Acceptable Violence Act

An act authorizing acceptable forms of violence in kdramas.

Section 1. Whereas there is a need to educate the unfamiliar kdrama viewers regarding certain violent practices in kdramas.

Section 2. Whereas acceptable violence refers to acts which are penalized in the normal world but are ignored or encouraged in kdramas.

Section 3. Acceptable acts of violence

The following actions may be performed in kdramas without repercussions:

(a) Grabbing the wrist of a woman and pulling hard to lead her somewhere instead of holding her hand and asking nicely

(b) Forcing someone inside a car to “give a ride” instead of asking nicely and leaving when refused

(c) Slapping a subordinate or person of lower financial status when they dare to disagree with their superiors

(d) Tree-branching a friend in the head to prevent him/her from reporting your father’s crimes to the police

(e) Shooting your spouse, sibling, and/or close friend either accidentally or in the line of duty

(f) Shin-kicking and light-punching in feisty females as an acceptable sign of spirit

Section 4. Effectivity – this law is effective only in kdramas. In the real world, standard laws and charges apply.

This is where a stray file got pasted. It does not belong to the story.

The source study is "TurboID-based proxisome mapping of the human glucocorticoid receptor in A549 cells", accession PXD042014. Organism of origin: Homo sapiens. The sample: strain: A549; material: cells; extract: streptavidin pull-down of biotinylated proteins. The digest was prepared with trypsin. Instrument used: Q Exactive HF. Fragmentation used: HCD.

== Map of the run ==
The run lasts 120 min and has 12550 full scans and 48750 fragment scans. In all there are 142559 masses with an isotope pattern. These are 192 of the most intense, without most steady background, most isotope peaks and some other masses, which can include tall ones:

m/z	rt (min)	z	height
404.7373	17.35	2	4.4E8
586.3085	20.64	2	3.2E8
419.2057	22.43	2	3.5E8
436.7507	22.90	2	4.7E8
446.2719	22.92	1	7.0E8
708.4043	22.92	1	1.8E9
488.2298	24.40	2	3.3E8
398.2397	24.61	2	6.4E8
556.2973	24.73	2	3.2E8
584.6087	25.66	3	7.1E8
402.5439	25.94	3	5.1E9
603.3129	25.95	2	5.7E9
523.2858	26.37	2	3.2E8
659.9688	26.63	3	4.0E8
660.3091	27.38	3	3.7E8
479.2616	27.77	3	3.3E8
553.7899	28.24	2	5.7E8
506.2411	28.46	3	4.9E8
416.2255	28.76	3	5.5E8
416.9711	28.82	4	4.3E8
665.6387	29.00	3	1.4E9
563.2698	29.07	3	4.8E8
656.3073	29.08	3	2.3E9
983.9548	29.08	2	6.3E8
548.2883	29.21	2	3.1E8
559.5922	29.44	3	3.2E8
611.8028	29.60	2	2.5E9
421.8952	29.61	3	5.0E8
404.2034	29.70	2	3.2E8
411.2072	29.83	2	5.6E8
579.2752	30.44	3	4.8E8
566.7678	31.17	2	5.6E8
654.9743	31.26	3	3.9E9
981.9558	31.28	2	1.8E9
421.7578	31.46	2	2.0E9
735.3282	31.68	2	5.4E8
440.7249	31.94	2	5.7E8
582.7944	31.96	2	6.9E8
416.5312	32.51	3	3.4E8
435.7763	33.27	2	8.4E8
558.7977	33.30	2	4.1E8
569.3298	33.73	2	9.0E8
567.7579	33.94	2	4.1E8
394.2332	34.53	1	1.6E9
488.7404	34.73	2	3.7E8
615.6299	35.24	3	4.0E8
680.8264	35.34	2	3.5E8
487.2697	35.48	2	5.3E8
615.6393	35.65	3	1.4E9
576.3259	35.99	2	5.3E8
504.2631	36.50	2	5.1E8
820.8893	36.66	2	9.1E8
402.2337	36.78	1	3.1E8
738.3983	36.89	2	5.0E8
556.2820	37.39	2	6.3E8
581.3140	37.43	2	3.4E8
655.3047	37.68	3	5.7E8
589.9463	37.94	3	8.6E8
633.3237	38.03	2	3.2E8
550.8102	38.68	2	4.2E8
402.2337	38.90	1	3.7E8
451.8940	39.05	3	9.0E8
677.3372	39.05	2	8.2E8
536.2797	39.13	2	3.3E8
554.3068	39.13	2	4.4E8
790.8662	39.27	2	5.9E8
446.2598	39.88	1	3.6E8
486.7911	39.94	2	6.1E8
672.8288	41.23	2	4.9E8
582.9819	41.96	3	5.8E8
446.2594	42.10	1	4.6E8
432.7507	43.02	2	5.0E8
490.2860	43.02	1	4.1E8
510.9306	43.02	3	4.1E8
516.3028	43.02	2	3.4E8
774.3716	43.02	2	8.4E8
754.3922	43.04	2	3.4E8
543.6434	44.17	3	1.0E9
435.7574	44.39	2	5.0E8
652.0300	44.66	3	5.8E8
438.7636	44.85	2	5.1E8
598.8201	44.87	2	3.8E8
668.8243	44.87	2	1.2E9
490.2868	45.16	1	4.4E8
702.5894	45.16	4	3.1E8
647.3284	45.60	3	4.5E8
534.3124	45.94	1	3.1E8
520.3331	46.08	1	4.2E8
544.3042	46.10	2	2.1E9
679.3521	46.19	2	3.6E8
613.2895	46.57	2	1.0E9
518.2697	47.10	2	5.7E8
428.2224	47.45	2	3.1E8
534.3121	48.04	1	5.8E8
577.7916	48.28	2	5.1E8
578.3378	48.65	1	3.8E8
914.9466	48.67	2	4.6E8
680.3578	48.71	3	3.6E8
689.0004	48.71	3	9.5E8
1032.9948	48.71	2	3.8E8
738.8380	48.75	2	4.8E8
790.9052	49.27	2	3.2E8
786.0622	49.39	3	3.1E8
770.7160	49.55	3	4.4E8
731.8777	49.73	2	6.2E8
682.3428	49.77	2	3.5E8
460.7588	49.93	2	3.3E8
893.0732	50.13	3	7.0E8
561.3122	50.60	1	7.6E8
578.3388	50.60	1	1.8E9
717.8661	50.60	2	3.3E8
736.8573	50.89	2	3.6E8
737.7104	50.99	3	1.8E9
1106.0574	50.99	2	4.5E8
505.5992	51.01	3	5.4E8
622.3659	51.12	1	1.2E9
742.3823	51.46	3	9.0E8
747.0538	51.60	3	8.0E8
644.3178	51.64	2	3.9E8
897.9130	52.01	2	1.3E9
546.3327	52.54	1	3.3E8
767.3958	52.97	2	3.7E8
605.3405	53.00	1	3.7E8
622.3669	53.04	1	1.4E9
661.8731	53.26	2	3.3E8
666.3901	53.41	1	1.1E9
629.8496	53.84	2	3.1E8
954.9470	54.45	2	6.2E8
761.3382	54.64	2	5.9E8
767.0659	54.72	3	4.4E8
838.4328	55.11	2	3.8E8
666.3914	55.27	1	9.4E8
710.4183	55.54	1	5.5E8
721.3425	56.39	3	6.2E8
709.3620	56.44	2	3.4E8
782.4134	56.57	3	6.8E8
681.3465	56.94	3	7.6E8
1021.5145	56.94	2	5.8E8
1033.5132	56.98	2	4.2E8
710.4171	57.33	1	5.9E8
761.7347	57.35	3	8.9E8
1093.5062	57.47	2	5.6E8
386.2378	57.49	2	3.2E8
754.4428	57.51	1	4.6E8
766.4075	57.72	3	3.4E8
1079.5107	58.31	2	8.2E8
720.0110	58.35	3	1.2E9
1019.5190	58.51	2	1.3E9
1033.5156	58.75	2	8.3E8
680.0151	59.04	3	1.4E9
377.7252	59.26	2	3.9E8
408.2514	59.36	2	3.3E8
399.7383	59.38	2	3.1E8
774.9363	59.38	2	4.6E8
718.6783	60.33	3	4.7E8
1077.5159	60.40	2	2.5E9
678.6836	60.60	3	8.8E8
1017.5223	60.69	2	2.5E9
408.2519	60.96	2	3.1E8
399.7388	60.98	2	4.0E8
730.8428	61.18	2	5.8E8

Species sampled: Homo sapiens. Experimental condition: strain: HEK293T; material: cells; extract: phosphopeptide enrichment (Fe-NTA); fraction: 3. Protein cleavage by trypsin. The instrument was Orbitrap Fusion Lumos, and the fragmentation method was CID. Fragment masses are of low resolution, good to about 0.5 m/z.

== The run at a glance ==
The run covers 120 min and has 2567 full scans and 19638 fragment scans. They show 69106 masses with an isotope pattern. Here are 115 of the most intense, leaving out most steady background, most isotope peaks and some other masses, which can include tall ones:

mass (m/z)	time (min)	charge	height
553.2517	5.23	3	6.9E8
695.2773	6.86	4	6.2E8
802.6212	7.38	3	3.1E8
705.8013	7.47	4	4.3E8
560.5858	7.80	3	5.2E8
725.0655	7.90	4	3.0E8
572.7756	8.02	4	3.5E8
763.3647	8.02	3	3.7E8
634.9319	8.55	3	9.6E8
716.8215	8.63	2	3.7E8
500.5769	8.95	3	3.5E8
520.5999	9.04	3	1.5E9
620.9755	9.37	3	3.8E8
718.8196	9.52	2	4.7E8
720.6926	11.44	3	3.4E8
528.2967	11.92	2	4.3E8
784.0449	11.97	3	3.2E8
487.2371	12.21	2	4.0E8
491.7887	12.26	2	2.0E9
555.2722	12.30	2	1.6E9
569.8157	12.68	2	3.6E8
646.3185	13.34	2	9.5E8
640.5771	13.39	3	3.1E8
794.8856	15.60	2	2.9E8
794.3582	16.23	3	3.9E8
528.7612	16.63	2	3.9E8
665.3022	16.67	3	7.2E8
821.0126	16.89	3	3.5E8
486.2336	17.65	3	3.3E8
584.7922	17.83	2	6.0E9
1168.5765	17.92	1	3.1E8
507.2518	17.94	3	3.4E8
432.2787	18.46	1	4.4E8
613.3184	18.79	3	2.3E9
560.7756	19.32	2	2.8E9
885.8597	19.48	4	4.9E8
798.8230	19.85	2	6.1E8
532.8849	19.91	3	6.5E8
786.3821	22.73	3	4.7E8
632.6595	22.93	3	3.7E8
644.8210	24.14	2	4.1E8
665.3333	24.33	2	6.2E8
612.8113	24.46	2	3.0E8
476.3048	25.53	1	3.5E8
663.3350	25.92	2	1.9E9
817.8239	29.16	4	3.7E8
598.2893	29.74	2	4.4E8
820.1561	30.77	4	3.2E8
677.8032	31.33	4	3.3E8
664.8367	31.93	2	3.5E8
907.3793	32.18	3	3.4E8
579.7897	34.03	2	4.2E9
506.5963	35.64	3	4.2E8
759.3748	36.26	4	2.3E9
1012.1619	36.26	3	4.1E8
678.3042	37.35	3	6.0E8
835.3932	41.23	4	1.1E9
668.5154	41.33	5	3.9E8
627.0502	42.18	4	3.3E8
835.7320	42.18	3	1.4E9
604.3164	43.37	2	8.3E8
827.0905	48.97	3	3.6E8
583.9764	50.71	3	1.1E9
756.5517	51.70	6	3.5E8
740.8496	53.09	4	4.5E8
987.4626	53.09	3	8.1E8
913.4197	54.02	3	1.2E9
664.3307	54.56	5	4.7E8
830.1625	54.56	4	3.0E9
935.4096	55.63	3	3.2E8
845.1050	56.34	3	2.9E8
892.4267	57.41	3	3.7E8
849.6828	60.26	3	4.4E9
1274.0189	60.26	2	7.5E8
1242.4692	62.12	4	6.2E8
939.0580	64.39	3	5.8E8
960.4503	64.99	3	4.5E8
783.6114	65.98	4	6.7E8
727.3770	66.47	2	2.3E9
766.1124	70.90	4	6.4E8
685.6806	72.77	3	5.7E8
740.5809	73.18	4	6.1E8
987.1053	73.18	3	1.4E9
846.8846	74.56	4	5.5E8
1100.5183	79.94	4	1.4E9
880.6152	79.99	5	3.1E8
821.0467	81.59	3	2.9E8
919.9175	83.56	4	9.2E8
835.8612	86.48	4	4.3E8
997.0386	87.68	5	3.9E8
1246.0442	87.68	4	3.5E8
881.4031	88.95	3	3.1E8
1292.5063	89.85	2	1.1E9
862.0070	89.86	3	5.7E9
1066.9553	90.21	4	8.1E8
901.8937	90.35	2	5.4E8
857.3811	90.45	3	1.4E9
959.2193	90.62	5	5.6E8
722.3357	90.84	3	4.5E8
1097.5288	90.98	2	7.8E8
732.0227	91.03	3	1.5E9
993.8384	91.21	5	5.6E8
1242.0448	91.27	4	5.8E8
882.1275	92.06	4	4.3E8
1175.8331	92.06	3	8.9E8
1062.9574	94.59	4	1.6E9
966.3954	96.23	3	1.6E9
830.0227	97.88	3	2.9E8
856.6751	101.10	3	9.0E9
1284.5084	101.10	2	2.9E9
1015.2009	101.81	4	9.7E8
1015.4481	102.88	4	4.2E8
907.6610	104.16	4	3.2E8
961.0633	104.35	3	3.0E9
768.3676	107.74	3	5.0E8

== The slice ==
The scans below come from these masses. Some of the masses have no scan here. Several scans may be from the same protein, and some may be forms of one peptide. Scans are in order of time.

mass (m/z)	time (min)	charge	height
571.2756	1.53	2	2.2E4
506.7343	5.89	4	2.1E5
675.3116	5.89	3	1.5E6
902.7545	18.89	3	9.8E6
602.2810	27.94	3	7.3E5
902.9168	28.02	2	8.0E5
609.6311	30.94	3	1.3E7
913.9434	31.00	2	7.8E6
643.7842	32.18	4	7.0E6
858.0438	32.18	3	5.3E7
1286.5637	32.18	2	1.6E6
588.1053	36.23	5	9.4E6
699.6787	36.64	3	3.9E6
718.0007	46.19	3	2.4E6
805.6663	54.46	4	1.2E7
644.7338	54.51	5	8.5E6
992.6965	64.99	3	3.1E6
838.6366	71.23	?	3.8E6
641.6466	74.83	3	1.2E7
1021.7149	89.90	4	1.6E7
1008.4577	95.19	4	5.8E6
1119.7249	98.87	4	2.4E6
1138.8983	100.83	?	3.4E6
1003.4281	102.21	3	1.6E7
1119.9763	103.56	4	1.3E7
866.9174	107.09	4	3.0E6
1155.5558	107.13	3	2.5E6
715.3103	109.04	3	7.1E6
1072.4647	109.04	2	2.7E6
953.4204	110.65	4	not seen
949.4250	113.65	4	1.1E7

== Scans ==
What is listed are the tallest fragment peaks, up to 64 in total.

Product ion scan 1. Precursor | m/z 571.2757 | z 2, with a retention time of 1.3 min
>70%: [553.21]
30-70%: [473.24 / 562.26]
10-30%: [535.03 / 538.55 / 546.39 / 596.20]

Contributors: Celina, Yoko Loco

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6 thoughts on “Acceptable Violence Act”

  1. Hard kicks to the shin and wildly thrown punches to show annoyance or frustration are not only perfectly acceptable but highlight a heroine’s adorableness.

  2. The Great Catsby has a disturbing scene where the second female repeatedly slaps the Catsby until he is willing to slap her back. Her logic: she will only know that he cares about her (and not just his ex-girlfriend), if he is willing to slap her. Then, when Catsby relunctantly does slap her, he slaps too hard cutting her cheek. This is followed by the supposedly “romantic” scene where he tearfully rushes to purchase first aid supplies to patch her up while telling himself that he never should have agreed to slap her.

    On an aside note, I have often wondered at the lack of first aid supplies and medicines kept on hand in vehicles, purses and homes. I wonder what the Boy Scouts would think of this motto, “Don’t be prepared; instead, give him the chance to show that he cares!”

    1. We don’t have a single first aid kit in our house. O_O Or in any of my relatives’ houses. Or their cars. Lack of first aid kits is more normal than you think.
      But running to the pharmacy instead of just taking a taxi isn’t normal. 🙂

      1. I have a first aide kit in my car, it’s the low here that makes us to have one, so I will never ever be in need to run to pharmacy.

        1. Oh so it IS a law in other countries then? That must be why Celina finds it odd that there are no first aid kits in kdramas.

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